Devin Zimmerman, Tomball
[Posted at 09:49 CST on 06/02/02] [Link]
01 June 2002
Counting Crows Hard Candy
Relief for all you Counting Crows fans who just can't wait for Hard Candy to be released, and can't track down the new songs on Audiogalaxy/Morpheus/Gnutella or bootlegs: Amazon is doing a REALLY SMART THING and offering an immediate audiostream of the new CD until it is released in July, for those who purchase now via Amazon.
THAT is a really good idea.
This is going to be an amazing CD, easily the best since their debut (though THAT will be hard to top). From the bootlegs I've been listening to for a year now, favorite songs: 1) Richard Manuel is Dead -- or whatever the hell they've renamed it, 2) American Girls -- getting airplay on the radio right now, 3) Miami, 4) Black and Blue.
So what are you waiting for? Go Order Hard Candy!
(06-01-2002 Update) A plus over the bootleg versions of "American girls" is that the studio version has the Sheryl Crow backing vocals. Cool.
(06-02-2002 Update) I've not been able to get the Hard Candy stream to work yet, and the same problem seems to be causing consternation on the Counting Crows list. Get it together Amazon!
[Posted at 15:16 CST on 06/01/02] [Link]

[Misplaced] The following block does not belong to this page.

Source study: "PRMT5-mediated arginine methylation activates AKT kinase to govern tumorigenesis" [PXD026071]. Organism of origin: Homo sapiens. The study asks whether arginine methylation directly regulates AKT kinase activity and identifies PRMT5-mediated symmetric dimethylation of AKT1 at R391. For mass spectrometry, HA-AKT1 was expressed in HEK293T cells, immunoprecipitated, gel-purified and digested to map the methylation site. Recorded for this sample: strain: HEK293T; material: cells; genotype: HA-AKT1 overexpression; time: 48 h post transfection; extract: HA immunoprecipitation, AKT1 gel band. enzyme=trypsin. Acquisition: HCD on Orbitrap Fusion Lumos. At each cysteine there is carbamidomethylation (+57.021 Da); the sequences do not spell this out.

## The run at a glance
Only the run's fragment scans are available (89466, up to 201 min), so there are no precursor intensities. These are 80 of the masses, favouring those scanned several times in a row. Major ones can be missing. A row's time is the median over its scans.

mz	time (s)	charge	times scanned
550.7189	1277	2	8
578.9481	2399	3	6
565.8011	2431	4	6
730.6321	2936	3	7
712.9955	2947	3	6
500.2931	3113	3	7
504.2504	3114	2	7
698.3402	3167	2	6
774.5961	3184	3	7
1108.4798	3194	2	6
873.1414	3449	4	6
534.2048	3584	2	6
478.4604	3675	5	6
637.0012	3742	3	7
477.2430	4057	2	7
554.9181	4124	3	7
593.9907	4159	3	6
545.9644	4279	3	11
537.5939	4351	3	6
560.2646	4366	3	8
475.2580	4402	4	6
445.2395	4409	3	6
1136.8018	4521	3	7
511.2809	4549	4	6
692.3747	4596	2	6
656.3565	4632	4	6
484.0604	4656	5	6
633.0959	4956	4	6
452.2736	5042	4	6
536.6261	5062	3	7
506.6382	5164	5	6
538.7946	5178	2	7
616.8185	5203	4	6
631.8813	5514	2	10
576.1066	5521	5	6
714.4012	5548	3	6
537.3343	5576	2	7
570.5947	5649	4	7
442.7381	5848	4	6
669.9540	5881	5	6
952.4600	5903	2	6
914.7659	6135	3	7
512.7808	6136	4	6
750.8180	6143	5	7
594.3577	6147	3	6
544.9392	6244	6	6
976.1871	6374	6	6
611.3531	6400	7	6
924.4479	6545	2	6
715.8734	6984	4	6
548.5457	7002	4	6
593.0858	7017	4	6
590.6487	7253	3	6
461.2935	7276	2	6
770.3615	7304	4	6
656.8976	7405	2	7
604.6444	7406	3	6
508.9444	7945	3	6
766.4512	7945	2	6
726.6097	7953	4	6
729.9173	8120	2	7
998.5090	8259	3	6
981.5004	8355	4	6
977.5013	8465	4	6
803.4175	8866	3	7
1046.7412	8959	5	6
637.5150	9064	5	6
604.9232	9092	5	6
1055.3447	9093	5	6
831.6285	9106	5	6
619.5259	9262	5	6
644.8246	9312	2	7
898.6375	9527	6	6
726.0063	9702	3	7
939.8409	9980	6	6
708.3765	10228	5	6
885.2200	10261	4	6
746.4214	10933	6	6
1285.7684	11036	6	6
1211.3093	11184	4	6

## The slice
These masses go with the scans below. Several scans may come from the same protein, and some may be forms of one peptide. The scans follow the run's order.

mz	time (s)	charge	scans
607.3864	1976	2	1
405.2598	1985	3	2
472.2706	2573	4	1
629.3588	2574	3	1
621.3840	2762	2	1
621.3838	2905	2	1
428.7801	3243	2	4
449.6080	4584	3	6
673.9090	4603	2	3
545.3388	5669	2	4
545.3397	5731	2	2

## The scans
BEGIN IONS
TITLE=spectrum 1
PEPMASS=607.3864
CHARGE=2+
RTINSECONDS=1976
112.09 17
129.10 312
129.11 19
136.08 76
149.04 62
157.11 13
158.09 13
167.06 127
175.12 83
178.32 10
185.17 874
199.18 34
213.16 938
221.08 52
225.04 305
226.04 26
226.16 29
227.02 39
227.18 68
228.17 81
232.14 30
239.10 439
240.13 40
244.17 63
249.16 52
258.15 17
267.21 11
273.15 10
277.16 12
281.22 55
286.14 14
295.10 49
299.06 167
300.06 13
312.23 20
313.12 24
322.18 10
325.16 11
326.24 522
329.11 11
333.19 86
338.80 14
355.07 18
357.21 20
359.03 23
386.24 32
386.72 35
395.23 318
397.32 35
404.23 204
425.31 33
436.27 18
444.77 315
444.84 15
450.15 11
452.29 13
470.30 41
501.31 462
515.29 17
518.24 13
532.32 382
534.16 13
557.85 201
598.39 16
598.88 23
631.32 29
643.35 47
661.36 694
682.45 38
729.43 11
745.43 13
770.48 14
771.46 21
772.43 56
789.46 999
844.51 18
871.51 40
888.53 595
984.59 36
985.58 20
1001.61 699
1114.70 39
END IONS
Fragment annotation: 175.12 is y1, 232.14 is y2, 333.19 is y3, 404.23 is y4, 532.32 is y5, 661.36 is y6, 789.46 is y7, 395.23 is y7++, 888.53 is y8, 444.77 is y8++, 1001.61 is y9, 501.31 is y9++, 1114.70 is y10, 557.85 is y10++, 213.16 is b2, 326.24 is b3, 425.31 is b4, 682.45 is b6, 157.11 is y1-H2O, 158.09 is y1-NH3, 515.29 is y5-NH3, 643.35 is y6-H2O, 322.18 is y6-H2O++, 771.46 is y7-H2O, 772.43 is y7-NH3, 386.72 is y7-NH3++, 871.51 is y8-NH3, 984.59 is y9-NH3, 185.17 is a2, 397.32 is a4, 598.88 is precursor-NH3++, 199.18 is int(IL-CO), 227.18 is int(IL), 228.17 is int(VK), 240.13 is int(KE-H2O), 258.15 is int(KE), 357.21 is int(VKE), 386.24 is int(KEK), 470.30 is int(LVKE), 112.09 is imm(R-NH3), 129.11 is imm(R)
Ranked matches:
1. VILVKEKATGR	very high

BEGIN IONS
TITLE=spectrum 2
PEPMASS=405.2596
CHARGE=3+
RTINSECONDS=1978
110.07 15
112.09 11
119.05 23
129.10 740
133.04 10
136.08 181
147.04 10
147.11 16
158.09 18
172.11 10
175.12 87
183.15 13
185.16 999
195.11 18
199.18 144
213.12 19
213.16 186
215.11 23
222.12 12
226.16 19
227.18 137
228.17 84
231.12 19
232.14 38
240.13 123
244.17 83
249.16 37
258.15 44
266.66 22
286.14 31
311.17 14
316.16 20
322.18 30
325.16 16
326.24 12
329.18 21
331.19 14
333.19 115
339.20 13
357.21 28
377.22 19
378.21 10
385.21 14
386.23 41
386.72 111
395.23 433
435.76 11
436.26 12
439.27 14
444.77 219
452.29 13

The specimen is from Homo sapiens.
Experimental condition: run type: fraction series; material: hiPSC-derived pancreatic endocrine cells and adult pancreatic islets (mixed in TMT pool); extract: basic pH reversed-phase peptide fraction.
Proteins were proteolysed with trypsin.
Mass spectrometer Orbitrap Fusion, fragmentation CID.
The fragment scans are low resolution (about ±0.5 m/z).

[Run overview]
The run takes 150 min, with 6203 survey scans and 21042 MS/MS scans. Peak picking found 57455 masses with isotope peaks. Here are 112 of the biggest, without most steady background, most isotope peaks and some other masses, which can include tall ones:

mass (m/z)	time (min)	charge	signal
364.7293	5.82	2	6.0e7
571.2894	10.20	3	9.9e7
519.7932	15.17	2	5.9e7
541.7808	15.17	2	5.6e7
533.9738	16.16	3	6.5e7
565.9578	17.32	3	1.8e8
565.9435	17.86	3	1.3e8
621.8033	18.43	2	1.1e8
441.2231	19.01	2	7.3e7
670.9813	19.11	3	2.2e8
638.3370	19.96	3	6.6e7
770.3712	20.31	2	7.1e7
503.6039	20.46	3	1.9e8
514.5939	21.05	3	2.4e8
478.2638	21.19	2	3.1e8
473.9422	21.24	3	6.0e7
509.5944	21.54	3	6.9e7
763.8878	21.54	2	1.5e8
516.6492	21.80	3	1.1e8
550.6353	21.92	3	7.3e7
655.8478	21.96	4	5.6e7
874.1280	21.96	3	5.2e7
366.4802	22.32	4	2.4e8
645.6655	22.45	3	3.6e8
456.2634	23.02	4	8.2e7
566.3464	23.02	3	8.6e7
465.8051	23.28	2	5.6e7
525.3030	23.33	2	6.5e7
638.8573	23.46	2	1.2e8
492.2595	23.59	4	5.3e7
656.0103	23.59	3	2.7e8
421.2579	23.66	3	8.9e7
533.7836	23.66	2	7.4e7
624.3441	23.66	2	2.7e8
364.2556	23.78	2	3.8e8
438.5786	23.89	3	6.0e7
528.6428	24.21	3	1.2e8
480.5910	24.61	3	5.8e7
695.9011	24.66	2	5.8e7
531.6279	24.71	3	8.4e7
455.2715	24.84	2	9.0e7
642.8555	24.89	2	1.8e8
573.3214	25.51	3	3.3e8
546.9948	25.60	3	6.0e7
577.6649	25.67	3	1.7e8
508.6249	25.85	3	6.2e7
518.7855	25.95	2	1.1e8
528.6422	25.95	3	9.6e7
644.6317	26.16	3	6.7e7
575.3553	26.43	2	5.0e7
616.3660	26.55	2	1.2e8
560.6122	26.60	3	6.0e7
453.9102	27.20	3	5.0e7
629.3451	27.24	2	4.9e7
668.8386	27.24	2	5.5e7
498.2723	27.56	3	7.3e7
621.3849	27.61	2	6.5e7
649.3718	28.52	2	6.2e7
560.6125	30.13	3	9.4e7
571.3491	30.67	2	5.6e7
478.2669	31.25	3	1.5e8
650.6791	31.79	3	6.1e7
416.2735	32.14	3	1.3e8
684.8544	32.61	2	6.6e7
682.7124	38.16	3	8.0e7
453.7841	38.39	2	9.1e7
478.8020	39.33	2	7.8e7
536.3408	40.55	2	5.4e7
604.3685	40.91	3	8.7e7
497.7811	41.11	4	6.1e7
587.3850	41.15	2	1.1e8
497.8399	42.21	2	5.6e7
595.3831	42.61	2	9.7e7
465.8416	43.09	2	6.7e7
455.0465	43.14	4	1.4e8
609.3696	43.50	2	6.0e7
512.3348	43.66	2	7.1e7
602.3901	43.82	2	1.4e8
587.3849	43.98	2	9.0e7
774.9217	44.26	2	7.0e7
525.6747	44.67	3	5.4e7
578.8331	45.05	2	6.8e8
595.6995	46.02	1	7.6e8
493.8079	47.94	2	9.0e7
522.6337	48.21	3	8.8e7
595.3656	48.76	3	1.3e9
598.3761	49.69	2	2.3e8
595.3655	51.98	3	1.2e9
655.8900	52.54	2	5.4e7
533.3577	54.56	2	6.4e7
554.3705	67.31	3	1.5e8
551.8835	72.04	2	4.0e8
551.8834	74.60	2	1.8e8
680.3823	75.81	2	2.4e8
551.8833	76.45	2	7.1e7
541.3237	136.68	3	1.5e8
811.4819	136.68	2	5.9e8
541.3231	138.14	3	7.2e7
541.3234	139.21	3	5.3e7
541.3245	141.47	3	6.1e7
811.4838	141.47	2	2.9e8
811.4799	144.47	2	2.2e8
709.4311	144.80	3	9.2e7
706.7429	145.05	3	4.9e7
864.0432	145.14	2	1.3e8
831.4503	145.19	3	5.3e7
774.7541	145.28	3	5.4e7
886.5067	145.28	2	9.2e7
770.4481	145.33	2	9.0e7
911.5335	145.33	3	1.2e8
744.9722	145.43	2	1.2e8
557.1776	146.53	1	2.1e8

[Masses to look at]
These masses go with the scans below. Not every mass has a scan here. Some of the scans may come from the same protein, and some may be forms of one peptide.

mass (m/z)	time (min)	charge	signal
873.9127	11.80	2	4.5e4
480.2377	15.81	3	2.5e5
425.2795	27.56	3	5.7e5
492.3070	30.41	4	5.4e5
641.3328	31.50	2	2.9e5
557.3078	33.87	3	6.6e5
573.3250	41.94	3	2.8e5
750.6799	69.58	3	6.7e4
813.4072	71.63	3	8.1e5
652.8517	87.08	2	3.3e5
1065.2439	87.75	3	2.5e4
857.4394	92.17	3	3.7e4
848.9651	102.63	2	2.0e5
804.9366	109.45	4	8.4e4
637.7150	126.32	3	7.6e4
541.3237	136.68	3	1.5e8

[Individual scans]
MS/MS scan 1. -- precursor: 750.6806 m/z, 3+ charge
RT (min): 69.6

Tipper And Paula Are Exhausted
Callie emails me this link, and this comment:
ok, you're the expert on things like this. which one of these women is the bigger idiot? and could paula zahn BE a bigger idiot than she already is?The answer is, Tipper is the much bigger idiot. Several sizes at the very least. And if she follows the lead of Al post-election, she can certainly grow to be a bigger idiot. As for Paula -- well, though petite and pretty, let's just say that CNN is a good fit for her. They allow her to practice cutting-edge journalism, after all. Now if Greta Van StretchedFace could be persuaded to rejoin her CNN friends....
Anyway, the most disturbing aspect of all of this is that my Significant Other regards me as an expert on these matters. Umm... is that a compliment exactly? Because it wouldn't really seem that way, would it?
[Posted at 15:08 CST on 06/01/02] [Link]
Liberals and National Greatness Conservatives alike (is there any difference) should just love the new airport security measures.
On the other hand, I plan to continue driving to most of my destinations, and don't think I'll be joining my significant other and her family for a trip to Greece later this summer.
[Posted at 11:47 CST on 06/01/02] [Link]